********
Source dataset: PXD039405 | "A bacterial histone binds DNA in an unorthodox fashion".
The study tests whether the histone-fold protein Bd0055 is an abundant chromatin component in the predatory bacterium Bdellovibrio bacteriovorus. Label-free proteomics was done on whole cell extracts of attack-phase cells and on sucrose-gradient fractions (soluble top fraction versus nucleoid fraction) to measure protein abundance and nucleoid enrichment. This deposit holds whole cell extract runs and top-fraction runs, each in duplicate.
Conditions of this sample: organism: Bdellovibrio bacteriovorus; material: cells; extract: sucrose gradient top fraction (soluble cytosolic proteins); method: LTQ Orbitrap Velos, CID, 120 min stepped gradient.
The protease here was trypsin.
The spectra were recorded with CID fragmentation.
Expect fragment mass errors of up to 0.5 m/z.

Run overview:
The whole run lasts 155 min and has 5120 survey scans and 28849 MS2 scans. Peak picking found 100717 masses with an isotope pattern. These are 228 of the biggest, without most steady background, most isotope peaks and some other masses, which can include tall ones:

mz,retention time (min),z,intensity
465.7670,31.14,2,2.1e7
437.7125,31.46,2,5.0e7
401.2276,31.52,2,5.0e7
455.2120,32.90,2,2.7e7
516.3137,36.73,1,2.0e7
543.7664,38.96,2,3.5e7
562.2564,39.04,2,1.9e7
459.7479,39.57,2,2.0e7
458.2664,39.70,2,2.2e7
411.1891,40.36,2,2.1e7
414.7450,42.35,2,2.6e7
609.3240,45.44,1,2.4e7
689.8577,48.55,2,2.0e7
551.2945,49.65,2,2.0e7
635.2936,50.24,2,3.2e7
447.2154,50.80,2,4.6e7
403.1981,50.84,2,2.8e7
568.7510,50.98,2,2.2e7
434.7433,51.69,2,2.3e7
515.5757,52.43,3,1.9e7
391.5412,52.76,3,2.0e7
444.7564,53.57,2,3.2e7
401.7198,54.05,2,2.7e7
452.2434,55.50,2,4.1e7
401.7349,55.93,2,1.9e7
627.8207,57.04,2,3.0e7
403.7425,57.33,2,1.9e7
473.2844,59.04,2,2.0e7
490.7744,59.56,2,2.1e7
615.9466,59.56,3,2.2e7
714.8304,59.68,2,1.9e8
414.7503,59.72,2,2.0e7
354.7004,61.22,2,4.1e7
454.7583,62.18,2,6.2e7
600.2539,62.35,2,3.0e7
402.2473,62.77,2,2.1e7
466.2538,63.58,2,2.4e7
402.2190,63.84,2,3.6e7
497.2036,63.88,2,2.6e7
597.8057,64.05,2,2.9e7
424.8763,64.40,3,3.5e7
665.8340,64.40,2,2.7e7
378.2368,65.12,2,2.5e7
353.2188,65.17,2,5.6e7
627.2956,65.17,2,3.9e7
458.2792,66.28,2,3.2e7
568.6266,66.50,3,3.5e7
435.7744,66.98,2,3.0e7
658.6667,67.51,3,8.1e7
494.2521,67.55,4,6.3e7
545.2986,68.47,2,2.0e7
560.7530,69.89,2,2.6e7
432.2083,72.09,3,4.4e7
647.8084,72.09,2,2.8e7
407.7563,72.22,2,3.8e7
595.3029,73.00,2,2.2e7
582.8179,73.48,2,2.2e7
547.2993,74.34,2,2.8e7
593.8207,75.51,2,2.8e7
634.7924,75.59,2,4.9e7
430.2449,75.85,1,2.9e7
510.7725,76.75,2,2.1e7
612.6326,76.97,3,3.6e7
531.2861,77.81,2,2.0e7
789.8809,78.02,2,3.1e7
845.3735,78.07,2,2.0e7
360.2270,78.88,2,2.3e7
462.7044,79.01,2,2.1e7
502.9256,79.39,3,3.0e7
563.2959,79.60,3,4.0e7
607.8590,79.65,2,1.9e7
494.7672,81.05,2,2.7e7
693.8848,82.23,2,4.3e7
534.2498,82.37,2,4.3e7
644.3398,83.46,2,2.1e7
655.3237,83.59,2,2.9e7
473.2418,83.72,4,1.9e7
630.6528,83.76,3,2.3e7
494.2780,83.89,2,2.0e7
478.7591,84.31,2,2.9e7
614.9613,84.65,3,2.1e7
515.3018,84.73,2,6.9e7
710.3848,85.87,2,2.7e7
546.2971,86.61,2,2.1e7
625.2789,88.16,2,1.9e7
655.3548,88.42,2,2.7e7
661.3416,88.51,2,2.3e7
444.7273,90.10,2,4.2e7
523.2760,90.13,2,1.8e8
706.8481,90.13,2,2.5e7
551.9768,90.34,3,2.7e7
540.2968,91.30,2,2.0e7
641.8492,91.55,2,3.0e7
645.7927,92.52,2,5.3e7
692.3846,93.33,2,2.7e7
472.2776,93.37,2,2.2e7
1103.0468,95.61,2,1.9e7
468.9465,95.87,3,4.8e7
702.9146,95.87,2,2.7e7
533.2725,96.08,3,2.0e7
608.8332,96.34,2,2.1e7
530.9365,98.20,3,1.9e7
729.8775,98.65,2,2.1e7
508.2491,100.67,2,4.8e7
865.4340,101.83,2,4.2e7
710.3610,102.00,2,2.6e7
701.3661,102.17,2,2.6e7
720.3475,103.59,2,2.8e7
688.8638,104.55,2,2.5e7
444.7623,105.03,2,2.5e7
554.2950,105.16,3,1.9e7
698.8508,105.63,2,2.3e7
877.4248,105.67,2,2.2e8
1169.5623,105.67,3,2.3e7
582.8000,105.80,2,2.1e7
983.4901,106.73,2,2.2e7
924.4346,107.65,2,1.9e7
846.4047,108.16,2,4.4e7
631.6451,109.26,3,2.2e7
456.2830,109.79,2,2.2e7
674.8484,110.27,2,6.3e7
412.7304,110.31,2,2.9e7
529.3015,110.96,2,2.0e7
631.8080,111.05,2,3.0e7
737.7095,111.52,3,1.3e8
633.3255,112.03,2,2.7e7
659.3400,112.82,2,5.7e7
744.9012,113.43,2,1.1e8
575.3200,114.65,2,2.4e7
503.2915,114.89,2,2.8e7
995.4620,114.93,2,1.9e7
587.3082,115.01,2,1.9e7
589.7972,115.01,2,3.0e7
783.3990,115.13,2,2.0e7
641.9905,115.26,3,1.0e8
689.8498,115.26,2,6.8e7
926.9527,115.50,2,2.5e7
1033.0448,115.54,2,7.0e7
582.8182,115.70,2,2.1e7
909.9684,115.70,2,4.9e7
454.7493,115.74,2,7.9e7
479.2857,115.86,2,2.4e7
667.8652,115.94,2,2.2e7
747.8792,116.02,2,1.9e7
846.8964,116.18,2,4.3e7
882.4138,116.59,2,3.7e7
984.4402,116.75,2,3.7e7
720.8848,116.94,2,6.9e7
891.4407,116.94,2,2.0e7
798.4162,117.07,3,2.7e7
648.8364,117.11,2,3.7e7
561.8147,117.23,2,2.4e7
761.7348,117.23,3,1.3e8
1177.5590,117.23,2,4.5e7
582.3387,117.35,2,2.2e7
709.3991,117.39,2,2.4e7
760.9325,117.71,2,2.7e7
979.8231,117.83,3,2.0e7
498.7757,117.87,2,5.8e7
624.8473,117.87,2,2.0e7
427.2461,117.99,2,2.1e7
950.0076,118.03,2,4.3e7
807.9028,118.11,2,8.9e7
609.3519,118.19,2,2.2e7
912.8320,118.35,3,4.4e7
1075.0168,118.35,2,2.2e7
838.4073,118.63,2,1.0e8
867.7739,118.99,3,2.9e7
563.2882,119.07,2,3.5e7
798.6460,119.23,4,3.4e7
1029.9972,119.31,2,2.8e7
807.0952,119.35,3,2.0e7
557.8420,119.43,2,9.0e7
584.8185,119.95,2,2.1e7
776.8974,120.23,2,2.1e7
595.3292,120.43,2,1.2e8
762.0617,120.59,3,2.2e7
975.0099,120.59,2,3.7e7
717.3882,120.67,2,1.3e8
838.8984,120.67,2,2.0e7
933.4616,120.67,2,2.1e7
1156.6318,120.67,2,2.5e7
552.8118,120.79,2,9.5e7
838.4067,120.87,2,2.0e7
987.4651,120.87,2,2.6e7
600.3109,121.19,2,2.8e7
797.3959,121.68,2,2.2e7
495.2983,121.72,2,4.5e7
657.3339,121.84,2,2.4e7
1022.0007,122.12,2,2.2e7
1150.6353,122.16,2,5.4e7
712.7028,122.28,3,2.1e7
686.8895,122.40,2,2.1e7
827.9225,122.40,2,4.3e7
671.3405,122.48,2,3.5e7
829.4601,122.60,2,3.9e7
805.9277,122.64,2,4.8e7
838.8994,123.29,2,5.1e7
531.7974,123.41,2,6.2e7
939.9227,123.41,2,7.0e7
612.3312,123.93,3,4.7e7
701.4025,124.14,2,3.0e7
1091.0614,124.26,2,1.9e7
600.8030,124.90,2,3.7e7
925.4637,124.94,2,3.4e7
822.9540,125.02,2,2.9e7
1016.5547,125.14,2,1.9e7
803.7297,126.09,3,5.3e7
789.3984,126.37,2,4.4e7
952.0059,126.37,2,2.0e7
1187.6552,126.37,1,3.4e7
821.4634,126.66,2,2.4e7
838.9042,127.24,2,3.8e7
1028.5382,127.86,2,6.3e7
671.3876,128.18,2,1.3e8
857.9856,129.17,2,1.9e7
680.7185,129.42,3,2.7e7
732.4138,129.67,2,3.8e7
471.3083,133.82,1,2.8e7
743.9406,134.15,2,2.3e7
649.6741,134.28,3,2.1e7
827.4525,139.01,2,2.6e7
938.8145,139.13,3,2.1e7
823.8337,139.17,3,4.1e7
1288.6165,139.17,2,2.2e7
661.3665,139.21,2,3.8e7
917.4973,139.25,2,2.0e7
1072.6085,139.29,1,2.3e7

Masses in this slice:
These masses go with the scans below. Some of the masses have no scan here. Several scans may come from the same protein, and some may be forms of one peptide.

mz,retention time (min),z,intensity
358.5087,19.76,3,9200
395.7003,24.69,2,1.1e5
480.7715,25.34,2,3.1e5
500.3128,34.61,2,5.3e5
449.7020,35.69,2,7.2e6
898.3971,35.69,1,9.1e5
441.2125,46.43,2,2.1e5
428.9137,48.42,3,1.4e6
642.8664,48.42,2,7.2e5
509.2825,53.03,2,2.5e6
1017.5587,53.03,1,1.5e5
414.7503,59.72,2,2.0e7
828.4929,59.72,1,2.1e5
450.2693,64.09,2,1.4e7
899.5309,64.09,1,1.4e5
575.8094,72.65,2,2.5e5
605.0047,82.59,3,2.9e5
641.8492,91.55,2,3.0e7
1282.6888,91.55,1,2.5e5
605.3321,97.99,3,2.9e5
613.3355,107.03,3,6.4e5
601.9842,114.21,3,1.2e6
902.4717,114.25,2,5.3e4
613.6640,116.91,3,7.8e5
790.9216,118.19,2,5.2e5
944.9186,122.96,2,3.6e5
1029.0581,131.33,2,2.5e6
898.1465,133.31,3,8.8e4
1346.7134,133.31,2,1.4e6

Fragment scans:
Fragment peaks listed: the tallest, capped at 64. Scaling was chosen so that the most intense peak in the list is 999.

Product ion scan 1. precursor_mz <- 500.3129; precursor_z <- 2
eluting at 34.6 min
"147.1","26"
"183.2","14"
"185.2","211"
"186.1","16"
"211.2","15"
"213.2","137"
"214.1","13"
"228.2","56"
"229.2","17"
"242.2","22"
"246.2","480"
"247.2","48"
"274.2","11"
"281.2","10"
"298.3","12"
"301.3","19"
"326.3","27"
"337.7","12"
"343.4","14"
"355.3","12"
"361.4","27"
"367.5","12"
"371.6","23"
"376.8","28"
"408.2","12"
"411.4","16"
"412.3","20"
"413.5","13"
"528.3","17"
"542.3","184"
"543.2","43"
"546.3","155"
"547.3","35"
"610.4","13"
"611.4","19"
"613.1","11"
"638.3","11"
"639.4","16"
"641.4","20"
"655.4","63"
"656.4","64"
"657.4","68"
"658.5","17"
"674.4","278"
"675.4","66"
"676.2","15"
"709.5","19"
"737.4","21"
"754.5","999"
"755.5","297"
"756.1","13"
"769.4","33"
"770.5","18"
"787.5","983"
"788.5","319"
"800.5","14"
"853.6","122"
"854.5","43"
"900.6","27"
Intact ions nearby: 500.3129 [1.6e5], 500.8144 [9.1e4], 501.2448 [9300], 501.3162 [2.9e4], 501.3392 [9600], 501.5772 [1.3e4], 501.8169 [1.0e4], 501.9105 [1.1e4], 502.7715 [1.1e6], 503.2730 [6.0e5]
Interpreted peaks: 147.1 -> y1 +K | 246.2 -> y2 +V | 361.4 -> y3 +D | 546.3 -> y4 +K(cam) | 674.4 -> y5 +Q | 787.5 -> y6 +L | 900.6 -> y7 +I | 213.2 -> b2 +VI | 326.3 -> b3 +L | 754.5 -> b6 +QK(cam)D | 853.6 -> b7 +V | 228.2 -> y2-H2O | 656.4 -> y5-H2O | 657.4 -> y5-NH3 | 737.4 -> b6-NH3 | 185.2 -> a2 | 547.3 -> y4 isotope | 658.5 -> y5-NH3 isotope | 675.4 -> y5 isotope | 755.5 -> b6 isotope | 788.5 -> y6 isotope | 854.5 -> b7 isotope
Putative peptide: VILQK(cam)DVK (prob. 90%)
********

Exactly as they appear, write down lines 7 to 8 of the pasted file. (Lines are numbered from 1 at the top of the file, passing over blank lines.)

Run overview:
The whole run lasts 155 min and has 5120 survey scans and 28849 MS2 scans. Peak picking found 100717 masses with an isotope pattern. These are 228 of the biggest, without most steady background, most isotope peaks and some other masses, which can include tall ones: